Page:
Two Life Lessons I Learned From A Drawing Class

I recently took a beginner drawing class online on Udemy and I highly recommend it if you're interested in drawing.  It's called "The Art & Science of Drawing / BASIC SKILLS" by Brent Eviston.  It was affordable and well worth the time.  There were two drawing principles that I believe apply not only to drawing, but to all aspects in life.

Life Lesson #1 
The quality of your life is determined by the quality of the conversation in your mind.

This idea comes from the drawing principle that the quality of your drawing is determined by the quality of the conversation in your mind.  In drawing, this means continually evaluating basic shapes in terms of size, axis and location.  Asking the right questions allows the drawer to make informed decisions.  Which results in better shapes.  Which results in a better drawing.  

Distracted thought and excellent drawing cannot coexist.  Distracted thought includes negative self-talk, limiting beliefs, unconstructive self-criticism and unfocused questions.  There have been entire books written about the importance of self-talk in musical and athletic performance (The Inner Game of Music by Barry Green, The Inner Game of Tennis by W. Timothy Gallwey).  It turns out that drawing is no different.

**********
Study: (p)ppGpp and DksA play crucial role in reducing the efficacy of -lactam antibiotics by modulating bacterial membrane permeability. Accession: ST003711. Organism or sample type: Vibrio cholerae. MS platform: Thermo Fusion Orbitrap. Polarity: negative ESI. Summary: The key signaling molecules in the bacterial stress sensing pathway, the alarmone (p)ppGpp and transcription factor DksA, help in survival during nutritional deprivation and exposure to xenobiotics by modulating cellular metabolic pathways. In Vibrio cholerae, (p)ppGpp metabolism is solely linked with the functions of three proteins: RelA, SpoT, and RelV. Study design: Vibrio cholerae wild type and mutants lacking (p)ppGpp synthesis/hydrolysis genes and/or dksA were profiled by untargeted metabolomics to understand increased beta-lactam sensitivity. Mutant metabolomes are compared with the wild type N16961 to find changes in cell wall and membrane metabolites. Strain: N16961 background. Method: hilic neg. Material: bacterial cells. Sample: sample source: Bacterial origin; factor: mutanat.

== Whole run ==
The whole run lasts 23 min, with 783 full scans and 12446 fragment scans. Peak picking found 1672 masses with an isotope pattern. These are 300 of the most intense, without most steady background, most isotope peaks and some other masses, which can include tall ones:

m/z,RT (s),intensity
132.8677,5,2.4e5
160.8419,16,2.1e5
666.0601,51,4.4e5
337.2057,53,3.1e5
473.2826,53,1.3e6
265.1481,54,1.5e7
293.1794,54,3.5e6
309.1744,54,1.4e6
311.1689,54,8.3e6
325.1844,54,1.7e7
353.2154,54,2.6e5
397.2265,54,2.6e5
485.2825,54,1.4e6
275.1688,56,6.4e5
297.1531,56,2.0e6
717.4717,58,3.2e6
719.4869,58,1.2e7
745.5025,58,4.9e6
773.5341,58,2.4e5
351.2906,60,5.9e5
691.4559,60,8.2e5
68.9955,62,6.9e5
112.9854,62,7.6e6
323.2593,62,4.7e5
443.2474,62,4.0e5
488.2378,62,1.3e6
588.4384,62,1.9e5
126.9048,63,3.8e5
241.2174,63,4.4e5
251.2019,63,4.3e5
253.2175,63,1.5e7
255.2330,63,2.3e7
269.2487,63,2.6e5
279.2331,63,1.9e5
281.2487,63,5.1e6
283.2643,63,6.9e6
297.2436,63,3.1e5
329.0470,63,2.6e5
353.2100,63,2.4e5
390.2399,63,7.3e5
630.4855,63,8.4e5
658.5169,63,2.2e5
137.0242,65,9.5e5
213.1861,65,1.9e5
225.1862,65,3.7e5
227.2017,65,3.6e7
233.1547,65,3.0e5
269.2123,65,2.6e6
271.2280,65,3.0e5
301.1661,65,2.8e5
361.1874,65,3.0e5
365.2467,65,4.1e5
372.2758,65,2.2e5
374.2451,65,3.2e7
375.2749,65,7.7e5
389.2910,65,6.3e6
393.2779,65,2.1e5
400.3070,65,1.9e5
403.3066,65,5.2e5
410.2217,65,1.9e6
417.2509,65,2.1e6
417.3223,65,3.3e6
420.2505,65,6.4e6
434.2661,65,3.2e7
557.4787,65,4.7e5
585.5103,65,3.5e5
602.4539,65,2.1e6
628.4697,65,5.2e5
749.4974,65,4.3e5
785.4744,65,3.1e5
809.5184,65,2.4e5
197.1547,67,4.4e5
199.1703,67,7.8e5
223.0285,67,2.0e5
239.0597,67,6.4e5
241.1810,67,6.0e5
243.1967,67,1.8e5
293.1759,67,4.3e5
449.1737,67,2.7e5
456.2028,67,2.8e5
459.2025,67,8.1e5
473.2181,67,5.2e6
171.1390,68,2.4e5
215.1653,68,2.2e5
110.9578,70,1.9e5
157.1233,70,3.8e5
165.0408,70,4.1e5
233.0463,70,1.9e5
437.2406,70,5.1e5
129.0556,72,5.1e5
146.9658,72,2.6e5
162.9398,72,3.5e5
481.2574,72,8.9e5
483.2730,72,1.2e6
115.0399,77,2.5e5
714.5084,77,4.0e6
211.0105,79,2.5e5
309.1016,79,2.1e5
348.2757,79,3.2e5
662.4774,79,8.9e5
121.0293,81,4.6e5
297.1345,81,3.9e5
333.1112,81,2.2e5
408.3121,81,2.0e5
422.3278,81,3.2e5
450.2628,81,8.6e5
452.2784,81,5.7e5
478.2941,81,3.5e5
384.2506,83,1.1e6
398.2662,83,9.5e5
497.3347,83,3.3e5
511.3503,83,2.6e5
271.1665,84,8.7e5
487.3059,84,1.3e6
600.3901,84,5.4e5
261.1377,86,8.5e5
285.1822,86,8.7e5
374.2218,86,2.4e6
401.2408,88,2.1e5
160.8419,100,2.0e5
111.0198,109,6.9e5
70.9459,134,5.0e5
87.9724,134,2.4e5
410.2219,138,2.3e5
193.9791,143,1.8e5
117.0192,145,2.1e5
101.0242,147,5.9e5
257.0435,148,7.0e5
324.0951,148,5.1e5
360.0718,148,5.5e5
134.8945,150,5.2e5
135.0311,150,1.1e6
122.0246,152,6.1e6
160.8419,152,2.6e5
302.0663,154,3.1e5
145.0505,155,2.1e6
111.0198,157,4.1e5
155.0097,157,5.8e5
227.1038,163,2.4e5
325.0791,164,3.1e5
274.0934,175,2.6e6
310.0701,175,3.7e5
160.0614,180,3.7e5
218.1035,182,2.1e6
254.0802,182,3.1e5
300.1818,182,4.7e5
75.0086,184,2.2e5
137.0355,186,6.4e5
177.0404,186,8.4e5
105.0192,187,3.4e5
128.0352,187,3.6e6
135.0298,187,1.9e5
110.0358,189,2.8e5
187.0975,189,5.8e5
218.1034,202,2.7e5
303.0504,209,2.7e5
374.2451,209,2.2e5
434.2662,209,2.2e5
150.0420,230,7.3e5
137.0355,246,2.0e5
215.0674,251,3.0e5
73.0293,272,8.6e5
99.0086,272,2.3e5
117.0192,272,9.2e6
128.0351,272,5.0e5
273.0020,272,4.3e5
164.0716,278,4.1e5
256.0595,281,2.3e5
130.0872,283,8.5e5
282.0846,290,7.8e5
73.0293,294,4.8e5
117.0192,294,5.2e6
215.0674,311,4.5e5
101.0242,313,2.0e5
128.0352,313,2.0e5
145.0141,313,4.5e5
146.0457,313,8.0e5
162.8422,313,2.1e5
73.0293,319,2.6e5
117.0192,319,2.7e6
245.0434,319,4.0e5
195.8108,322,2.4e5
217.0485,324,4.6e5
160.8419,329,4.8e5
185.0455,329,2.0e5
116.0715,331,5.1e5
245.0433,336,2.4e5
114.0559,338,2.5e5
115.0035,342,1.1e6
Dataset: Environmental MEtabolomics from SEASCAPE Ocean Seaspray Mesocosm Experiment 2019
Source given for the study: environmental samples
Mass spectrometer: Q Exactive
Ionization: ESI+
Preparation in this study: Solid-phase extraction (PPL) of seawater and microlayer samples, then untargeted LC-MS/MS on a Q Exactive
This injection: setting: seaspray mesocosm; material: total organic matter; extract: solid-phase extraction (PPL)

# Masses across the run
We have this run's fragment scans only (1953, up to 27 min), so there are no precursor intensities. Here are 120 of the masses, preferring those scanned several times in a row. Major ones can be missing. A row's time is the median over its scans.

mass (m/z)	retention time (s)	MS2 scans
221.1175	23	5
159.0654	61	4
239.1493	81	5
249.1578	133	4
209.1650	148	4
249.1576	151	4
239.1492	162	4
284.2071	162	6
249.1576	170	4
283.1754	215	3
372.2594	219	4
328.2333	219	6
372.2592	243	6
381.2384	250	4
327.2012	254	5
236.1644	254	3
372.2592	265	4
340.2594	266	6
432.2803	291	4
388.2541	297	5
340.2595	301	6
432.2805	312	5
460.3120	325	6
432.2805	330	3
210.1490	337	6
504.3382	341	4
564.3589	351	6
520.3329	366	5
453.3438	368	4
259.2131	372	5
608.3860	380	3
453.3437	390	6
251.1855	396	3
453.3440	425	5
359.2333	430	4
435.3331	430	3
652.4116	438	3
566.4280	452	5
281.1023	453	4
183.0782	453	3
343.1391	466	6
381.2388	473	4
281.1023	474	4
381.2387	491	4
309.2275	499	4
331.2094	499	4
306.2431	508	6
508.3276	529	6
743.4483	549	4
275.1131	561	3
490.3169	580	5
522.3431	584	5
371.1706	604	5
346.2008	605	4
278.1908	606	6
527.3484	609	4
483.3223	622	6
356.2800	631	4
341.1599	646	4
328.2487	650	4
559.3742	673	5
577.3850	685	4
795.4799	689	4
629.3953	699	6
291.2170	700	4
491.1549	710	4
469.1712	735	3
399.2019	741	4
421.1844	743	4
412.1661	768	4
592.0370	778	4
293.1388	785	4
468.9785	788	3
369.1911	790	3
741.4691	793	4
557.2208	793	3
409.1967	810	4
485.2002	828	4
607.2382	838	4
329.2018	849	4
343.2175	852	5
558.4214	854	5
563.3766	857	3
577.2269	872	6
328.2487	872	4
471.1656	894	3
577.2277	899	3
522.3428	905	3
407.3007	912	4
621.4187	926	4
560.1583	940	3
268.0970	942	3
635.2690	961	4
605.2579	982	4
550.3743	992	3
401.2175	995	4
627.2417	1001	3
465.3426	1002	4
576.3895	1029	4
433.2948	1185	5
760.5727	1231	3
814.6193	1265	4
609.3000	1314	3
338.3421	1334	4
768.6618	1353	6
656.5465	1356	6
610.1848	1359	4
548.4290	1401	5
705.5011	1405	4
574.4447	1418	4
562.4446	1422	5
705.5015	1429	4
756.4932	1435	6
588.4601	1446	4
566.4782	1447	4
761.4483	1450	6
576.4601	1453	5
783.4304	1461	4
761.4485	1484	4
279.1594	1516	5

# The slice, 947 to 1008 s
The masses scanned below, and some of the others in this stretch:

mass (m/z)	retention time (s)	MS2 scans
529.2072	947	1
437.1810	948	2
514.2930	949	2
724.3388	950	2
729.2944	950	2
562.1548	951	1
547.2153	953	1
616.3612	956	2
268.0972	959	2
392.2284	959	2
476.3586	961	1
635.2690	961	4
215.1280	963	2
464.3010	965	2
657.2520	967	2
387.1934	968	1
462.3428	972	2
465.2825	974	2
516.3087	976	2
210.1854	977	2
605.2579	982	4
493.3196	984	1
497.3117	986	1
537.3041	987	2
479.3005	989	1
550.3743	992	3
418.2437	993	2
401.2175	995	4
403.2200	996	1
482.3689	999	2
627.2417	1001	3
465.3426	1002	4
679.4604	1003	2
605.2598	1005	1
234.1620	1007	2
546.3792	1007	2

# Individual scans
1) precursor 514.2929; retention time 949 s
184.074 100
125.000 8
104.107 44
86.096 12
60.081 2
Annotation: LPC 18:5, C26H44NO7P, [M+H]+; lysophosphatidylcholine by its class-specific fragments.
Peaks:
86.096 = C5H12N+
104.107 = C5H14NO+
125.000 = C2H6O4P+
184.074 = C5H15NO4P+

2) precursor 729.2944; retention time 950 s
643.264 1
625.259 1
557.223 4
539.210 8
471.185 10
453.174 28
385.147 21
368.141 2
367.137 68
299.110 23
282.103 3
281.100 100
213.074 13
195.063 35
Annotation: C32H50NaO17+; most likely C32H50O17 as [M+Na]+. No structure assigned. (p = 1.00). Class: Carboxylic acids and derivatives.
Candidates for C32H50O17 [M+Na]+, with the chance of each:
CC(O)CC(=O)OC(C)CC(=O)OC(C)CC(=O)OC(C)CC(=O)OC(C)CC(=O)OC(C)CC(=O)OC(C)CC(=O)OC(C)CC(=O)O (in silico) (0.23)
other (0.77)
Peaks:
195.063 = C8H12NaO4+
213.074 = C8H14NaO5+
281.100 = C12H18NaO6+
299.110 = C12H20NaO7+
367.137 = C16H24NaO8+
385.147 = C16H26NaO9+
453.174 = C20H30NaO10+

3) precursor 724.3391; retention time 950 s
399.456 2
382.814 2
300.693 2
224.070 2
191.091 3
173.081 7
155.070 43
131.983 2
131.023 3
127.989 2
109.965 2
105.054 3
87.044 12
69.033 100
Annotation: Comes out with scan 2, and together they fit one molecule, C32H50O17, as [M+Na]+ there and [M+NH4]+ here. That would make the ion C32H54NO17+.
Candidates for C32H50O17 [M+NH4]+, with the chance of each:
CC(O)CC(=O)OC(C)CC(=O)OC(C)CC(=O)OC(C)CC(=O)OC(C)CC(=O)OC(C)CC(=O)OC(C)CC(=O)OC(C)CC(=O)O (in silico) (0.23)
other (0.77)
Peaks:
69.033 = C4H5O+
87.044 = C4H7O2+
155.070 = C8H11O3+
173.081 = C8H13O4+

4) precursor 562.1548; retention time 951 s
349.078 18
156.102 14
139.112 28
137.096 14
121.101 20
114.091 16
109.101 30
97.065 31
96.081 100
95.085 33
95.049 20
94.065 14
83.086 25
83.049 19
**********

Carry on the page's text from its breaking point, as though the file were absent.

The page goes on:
Decision making is no different, either.  The quality of your decision making is determined by the quality of the conversation in your mind.  It's about asking the right questions at the right times.  A drawer translating a complex shape onto paper must ask the right questions.  What is the biggest shape?  What's it's axis?  How big is it?  Where does it go?  What changes can I make?  Keeping the thoughts focused on the answers to these questions will result in a good drawing.  

We run into problems in drawing, and in life, when we focus our thoughts and energy in the wrong places - when we ask the wrong questions.  This is what causes us to make bad decisions.